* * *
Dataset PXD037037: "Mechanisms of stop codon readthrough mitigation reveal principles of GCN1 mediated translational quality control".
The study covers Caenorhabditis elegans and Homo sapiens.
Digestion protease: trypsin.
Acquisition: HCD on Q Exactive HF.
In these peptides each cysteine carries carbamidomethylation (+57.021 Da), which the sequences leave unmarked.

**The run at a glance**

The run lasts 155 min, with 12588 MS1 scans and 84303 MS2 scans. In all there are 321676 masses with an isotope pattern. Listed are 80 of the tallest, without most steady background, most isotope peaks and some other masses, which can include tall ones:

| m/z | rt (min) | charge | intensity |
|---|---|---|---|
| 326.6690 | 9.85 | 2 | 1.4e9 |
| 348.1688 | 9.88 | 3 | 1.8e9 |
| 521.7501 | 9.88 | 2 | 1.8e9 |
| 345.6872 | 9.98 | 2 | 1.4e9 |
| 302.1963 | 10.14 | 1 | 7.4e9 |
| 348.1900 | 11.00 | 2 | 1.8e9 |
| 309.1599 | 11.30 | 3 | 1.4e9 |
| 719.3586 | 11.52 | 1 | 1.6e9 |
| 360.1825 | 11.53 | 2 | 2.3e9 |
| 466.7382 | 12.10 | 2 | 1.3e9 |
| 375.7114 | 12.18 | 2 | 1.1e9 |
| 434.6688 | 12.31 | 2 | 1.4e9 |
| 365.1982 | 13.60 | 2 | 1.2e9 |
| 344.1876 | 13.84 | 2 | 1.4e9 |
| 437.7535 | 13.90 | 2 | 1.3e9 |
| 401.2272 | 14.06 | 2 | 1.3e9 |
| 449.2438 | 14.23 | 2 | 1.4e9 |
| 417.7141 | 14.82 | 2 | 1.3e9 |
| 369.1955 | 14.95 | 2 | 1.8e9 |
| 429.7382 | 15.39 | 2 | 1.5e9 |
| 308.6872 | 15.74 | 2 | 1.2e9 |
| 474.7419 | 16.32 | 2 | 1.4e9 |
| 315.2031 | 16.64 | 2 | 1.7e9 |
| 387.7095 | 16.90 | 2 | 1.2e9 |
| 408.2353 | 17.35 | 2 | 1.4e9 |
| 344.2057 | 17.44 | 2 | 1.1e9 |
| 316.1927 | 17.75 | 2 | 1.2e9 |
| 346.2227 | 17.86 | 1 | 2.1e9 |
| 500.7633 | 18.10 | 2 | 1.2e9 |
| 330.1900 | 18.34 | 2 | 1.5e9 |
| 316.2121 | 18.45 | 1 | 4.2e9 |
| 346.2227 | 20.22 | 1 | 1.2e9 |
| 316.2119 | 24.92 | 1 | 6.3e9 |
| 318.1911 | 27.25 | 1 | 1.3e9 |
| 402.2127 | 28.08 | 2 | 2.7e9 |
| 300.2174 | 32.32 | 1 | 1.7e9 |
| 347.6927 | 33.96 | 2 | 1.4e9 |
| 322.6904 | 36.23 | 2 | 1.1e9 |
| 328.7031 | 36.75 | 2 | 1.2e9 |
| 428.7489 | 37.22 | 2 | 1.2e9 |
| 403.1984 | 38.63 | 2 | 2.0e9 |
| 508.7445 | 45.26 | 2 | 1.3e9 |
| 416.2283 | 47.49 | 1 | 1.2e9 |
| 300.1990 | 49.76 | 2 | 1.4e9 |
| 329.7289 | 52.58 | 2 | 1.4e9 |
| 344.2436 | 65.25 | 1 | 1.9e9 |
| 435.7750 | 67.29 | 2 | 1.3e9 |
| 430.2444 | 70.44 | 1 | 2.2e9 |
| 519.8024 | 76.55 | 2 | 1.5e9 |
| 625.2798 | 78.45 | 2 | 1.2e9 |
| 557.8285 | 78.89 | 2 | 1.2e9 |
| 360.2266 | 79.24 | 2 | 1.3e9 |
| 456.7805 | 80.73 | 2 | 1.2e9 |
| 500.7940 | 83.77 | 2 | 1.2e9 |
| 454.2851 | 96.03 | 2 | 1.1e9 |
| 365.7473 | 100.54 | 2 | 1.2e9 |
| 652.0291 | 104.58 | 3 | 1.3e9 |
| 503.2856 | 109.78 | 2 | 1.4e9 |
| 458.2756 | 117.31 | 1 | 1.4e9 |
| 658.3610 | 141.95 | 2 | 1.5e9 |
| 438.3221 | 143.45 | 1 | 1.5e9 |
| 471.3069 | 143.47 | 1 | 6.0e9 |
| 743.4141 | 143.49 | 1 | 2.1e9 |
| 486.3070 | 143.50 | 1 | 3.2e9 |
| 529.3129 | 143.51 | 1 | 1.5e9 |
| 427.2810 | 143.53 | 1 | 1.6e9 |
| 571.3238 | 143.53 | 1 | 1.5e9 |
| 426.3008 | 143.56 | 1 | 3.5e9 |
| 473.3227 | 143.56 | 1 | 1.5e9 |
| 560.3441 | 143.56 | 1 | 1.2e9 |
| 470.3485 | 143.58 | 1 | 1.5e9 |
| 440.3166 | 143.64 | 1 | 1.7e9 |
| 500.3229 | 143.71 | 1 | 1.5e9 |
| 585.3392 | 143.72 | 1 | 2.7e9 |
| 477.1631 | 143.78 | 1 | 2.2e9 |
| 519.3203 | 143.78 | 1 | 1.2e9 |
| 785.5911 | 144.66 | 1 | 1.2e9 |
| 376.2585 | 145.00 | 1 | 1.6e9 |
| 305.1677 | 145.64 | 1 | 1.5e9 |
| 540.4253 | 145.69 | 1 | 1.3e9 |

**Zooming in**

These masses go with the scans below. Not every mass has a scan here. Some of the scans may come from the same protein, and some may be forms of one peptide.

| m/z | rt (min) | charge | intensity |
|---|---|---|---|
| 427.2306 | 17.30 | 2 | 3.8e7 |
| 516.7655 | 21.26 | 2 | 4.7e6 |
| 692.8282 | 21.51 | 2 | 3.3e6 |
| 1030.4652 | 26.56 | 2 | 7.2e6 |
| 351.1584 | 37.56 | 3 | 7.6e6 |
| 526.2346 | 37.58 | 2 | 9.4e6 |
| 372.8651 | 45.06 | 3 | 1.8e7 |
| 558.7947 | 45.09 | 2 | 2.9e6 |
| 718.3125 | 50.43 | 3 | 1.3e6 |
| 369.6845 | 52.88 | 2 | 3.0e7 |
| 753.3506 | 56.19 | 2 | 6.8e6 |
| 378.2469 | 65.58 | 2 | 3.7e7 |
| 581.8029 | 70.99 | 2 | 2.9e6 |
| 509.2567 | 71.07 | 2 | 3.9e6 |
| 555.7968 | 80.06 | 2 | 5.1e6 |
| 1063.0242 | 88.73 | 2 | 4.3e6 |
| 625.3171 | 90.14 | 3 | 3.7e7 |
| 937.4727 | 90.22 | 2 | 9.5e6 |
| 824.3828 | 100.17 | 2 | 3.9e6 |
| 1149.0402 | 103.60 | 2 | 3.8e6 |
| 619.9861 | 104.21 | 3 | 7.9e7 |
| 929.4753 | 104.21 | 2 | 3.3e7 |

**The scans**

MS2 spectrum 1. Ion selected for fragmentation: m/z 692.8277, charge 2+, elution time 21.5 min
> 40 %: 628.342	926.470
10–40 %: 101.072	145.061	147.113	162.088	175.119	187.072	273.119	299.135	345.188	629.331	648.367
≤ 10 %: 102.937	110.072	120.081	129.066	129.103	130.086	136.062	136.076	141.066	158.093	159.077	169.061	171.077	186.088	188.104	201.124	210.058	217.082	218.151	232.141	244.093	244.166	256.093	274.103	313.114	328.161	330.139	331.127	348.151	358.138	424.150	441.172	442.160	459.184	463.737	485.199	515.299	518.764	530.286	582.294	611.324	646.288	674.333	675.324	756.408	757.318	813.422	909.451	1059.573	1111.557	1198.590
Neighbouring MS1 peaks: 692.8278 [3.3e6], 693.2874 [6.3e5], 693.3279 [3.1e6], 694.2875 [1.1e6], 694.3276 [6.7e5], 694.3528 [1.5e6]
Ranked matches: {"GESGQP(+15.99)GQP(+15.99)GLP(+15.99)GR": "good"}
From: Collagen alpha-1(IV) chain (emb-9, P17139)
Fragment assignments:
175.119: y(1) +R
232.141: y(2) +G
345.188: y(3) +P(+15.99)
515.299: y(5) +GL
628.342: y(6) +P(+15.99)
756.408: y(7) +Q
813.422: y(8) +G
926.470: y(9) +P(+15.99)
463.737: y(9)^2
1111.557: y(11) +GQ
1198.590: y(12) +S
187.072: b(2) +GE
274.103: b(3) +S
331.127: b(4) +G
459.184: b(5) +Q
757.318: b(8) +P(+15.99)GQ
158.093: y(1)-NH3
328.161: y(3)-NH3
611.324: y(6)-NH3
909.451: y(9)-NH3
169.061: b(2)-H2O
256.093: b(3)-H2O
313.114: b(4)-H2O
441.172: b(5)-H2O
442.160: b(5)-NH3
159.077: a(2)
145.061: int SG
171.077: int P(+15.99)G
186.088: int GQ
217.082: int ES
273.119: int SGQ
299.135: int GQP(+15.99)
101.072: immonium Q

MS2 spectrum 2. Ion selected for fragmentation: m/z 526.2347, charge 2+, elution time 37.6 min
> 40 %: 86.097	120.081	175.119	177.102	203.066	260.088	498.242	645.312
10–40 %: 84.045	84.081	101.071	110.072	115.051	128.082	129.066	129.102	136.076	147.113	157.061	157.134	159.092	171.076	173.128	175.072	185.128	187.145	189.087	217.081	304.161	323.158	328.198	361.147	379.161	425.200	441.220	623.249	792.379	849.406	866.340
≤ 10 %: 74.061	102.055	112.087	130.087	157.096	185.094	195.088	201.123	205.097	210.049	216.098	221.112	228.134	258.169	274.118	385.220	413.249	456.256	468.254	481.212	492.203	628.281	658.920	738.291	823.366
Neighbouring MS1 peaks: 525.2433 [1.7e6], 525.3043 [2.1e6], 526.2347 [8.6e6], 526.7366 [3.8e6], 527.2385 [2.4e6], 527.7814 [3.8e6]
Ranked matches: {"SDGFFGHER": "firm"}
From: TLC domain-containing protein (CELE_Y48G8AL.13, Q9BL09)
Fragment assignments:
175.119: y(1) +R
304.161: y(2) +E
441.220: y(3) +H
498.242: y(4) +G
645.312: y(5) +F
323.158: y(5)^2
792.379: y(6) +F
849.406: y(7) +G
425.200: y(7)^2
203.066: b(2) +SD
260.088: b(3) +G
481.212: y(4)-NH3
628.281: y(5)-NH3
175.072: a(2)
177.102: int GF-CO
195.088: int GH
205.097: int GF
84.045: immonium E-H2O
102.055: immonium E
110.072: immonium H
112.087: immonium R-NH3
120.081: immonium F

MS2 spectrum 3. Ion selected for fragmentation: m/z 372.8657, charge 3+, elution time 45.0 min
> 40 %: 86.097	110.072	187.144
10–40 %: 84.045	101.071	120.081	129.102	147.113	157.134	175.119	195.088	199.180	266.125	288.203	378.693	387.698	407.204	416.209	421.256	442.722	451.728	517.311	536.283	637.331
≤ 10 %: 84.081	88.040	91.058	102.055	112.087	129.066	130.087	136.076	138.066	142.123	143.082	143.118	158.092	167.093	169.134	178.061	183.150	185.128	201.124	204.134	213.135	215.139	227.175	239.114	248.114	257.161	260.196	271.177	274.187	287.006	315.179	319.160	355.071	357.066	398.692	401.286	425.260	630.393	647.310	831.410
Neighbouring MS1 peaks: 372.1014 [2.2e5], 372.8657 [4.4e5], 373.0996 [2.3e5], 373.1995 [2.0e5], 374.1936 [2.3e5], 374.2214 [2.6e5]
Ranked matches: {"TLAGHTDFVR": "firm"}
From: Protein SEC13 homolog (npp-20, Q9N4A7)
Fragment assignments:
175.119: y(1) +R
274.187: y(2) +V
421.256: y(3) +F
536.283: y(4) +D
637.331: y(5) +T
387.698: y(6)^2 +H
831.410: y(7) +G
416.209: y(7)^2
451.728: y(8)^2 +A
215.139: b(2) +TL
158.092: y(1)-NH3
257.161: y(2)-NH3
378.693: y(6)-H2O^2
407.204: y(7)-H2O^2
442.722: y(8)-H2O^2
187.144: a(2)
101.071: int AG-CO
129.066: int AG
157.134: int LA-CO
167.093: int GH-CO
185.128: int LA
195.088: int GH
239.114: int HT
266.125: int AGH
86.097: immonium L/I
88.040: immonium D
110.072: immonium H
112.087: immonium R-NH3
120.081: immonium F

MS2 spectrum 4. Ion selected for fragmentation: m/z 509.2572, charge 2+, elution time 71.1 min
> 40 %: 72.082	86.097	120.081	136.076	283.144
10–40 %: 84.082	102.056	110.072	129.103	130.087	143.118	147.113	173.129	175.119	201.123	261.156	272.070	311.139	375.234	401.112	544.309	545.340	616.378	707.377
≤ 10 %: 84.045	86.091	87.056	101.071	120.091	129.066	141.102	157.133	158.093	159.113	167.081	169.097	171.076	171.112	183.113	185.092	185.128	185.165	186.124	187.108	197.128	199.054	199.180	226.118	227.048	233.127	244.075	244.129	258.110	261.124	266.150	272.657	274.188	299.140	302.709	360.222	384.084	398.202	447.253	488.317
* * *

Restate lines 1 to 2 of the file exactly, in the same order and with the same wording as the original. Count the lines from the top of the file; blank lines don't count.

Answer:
Dataset PXD037037: "Mechanisms of stop codon readthrough mitigation reveal principles of GCN1 mediated translational quality control".
The study covers Caenorhabditis elegans and Homo sapiens.